Three months after Isobel’s husband stopped making love to her, she bought a bonnet.
It was grand and black and white. Lined in matte cream linen with a grain of taupe thread, covered in opalescent pure black. It stood on its own, without support. Isobel suspected there was a hard shell beneath the fabric, but when she felt for a form—delicately, her thumb and index finger curved like pincers—the bonnet bent in her hands.
In all light the bonnet shone darkly, like water at night.
Its shape reminded Isobel of a covered wagon: a little Conestoga rolled right into her living room. Her childhood love of pioneers come back to her. Nestled among unlabeled CDs, neon paperclips, and the smiley face mug of pens on her messy desk, the bonnet looked judgmental and uncomfortable. Isobel adored it.
The bonnet’s ties were not made of ribbon, as Isobel had originally thought, but from the same heavy fabric as the bonnet. At first she was disappointed: she had imagined two long, shining strands that she would leave loose, like tiny twin scarves. But when she felt the ties between her fingers, the rich fabric rebuked her.
The bonnet has history, Isobel thought. What do I have?
Every morning after her husband left she took the bonnet in her hands and stood with it in front of the bathroom mirror.
“The purpose of the bonnet is to be Plain,” she said to her reflection.
“It is not an item of beauty but necessity.
“It will keep my face from the sun and hide my hair.
“In the bonnet, when I am hurt by unkindness, I can turn from the one who hurt me and be shielded from his eyes.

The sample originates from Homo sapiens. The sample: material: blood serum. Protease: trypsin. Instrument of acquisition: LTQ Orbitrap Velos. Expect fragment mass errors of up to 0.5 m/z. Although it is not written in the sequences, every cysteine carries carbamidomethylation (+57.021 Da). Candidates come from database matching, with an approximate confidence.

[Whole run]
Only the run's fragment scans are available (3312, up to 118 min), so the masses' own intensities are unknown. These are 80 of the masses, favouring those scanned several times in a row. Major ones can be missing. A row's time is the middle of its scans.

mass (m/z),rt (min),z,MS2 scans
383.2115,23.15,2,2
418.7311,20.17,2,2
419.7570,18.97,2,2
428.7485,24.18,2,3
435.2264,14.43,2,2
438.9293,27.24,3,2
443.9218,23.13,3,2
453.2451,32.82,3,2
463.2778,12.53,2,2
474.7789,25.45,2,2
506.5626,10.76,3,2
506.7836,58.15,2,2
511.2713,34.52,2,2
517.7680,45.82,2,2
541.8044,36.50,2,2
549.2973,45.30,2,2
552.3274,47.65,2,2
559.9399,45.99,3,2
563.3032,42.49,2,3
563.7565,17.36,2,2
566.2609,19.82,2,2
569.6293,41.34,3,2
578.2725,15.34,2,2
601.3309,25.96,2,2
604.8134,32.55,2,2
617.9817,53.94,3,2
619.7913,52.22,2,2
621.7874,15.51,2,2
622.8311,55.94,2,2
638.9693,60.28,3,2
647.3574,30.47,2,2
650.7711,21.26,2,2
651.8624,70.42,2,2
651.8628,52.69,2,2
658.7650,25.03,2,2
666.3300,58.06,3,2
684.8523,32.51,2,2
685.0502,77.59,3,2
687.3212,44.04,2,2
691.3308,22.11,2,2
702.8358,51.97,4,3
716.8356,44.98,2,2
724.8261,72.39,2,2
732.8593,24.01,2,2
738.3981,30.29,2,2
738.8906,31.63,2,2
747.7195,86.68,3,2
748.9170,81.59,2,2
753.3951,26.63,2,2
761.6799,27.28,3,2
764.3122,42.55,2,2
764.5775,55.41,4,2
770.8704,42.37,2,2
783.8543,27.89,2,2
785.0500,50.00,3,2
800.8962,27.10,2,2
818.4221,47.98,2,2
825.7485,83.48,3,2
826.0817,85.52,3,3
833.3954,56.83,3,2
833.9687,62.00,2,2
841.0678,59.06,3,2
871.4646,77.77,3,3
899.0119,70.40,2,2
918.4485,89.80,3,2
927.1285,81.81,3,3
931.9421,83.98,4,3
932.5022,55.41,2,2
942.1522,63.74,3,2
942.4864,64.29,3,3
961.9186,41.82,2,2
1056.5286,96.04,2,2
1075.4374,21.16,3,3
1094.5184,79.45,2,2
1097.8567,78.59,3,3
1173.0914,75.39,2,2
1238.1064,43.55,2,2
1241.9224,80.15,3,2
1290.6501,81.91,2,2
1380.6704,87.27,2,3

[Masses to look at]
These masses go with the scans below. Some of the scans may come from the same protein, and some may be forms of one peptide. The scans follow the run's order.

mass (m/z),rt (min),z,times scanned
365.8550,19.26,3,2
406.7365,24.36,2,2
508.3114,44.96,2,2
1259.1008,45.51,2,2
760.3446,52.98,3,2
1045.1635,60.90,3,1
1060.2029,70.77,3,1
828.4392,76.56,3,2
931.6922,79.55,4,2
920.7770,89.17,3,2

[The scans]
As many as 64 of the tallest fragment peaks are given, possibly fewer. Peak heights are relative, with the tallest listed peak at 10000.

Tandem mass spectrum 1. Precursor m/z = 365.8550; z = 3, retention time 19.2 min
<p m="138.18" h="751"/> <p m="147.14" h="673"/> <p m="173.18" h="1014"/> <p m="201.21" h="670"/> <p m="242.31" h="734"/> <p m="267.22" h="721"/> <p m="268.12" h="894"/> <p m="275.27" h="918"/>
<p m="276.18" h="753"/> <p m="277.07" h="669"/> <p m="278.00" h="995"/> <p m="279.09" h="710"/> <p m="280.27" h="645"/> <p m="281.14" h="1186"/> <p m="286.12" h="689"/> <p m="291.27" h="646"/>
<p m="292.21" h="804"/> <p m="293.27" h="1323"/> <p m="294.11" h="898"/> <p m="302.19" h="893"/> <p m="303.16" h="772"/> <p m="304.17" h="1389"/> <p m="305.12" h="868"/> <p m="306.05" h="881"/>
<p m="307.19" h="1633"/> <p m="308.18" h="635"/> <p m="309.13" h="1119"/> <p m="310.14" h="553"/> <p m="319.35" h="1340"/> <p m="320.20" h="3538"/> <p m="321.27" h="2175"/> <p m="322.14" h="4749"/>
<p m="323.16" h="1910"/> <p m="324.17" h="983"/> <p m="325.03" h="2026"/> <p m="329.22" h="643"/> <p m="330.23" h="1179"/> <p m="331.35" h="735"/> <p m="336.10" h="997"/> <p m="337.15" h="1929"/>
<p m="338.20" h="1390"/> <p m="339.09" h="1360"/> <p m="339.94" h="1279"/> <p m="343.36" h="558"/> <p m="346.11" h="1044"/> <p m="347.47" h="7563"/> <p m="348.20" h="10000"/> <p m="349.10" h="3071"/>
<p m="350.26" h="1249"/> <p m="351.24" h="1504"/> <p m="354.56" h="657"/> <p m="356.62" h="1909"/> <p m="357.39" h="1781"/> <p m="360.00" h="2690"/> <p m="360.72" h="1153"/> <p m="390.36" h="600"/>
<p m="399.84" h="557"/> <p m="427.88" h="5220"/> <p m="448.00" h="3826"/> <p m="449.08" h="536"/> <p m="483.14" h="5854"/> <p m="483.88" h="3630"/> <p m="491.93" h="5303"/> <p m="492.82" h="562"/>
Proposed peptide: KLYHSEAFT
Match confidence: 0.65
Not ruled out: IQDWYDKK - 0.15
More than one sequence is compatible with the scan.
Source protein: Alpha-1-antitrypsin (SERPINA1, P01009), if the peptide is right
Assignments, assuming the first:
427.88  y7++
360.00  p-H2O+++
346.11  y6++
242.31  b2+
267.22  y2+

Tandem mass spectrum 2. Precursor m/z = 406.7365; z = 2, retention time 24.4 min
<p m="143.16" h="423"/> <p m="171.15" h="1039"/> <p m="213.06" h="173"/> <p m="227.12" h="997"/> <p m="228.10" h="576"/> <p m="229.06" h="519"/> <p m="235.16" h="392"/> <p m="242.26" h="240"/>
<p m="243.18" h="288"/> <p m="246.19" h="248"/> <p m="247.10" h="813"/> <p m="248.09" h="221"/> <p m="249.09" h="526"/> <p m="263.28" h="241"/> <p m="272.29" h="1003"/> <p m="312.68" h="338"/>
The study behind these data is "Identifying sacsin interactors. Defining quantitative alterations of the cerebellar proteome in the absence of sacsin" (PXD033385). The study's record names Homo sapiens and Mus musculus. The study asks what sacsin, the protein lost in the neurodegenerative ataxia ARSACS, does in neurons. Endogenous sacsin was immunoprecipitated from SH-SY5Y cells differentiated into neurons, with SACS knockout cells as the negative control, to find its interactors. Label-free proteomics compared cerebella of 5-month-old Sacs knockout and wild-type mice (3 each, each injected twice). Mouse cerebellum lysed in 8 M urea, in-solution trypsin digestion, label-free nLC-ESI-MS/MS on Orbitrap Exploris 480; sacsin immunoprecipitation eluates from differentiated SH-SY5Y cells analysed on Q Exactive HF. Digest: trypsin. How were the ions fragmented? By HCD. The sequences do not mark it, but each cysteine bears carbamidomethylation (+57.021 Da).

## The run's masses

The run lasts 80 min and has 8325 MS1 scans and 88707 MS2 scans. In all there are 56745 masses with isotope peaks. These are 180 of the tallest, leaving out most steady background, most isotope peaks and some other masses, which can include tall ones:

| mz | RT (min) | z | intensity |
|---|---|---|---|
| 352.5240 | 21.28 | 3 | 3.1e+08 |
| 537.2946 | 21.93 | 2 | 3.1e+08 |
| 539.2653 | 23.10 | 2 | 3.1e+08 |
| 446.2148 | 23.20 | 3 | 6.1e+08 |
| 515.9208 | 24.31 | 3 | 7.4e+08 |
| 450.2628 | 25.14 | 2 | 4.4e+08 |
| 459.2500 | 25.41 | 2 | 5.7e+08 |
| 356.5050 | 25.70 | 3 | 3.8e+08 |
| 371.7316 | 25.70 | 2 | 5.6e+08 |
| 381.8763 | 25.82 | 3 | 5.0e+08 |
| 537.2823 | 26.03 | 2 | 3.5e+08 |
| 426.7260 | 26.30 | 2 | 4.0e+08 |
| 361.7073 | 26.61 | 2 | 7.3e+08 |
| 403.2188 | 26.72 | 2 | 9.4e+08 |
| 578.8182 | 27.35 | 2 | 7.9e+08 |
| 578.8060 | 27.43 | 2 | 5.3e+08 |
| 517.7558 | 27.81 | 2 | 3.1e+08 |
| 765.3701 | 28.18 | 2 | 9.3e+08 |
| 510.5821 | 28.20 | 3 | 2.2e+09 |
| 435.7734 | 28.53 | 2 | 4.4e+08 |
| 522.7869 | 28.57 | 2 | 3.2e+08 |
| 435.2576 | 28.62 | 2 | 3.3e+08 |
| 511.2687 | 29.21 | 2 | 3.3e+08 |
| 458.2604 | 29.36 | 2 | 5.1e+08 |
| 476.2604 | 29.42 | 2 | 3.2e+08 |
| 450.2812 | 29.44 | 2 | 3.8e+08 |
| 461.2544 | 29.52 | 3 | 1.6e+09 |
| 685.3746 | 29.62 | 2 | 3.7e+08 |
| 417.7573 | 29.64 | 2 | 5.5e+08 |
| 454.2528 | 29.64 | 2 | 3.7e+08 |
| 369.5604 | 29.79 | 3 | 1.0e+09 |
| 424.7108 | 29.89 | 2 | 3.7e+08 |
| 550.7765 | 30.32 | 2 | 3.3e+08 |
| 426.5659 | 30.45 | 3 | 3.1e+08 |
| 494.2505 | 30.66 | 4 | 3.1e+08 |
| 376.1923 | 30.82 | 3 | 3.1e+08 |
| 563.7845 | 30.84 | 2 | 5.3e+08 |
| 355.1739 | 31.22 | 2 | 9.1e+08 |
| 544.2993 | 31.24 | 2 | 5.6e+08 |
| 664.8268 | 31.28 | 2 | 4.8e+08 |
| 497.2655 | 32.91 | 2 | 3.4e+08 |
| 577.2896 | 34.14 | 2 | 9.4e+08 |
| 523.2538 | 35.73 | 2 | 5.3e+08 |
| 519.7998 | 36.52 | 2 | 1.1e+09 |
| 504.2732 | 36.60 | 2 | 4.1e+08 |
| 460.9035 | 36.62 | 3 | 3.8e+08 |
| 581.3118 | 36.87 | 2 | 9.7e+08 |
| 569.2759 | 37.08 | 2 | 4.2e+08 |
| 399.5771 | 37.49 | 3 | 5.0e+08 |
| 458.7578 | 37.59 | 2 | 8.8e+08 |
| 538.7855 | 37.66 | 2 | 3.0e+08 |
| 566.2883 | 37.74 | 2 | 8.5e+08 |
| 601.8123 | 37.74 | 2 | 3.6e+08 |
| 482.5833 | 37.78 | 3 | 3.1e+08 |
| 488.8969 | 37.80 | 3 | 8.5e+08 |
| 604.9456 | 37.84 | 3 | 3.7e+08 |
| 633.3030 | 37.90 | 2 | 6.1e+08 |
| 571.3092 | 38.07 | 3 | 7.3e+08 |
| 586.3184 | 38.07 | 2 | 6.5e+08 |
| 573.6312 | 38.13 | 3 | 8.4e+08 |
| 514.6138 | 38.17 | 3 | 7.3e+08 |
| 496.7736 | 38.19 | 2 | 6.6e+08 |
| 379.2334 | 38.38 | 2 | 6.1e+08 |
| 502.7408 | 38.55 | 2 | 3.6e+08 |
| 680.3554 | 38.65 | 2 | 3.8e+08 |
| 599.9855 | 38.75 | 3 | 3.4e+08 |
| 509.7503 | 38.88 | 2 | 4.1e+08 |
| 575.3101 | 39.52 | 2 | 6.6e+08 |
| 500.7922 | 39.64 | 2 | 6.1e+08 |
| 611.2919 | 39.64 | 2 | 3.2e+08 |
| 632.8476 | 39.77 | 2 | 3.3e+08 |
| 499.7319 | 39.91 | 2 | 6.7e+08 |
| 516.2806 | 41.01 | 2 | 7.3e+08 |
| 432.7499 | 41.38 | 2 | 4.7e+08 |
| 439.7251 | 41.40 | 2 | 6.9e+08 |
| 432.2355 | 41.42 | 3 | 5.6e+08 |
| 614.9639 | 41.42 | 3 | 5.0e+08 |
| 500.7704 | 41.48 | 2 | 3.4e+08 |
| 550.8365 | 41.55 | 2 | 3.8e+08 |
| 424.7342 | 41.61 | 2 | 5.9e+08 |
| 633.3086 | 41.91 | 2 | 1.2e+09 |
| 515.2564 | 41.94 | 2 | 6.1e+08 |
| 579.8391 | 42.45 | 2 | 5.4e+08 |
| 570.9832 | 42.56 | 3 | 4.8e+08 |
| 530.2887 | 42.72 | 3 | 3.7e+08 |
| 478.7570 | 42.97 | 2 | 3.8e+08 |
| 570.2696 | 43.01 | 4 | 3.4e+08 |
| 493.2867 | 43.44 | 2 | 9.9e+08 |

“’The bonnet will remind me of the pitfalls of vanity, of earthly things.
“Of the limitations of this world and of the flesh.
“Of my flesh.
“Of my husband’s flesh.
“O God give me the power of this bonnet, let it come into me, let it guide my hand and my heart.”
By the time she stopped speaking her reflection had become strange to her. She felt outside of it, somewhere else, able to look without sentimentality at the pear-shaped woman in the mirror. Thin curls of muddy hair and strange gray eyes. She was a body only, not pretty or un-.
She had cribbed together her affirmation from things she found on the internet, where she had gone looking for information about the bonnet. She had wanted to know how old it was. Instead she found women who wore bonnets: women all over the United States and some overseas, who pulled bonnets over their hair every day and kept public diaries about bonnet life. Once she found these journals she read them, with a gnawing hunger behind her eyes. The bonneted women were different from the friends she followed online, whose news of babies and promotions hit Isobel in daggers of self-pity. They never complained, never posted needy, pouting photographs. Instead there were storybook pictures: simple, clean women in straw bonnets and gingham dresses, walking the borders of their property. They all owned property. Sometimes the women were pregnant beneath their old-fashioned dresses, and sometimes there were little girls in matching outfits. There were images of jarred fruit, needlework, intricate puzzles done on tables as weekend recreation. The women were intelligent, educated; Isobel didn’t understand half of what they wrote, even though she thought herself pretty smart. From them she learned the difference between plain and Plain. From them she received the gift of a seed of faith, glowing inside her like a promise.
Not faith in God—Isobel knew too much for that. God seemed as precious and unlikely as the angel she had prayed for when she was a little girl, a mauve-haired princess with rainbow wings who would appear in her bedroom and make her feel not safe but awed. That was what Isobel always wanted, not comfort but possibility. Magic. She had never had either. Now she was too far gone for God or angels. But Isobel believed in the bonnet, in the power it would give her.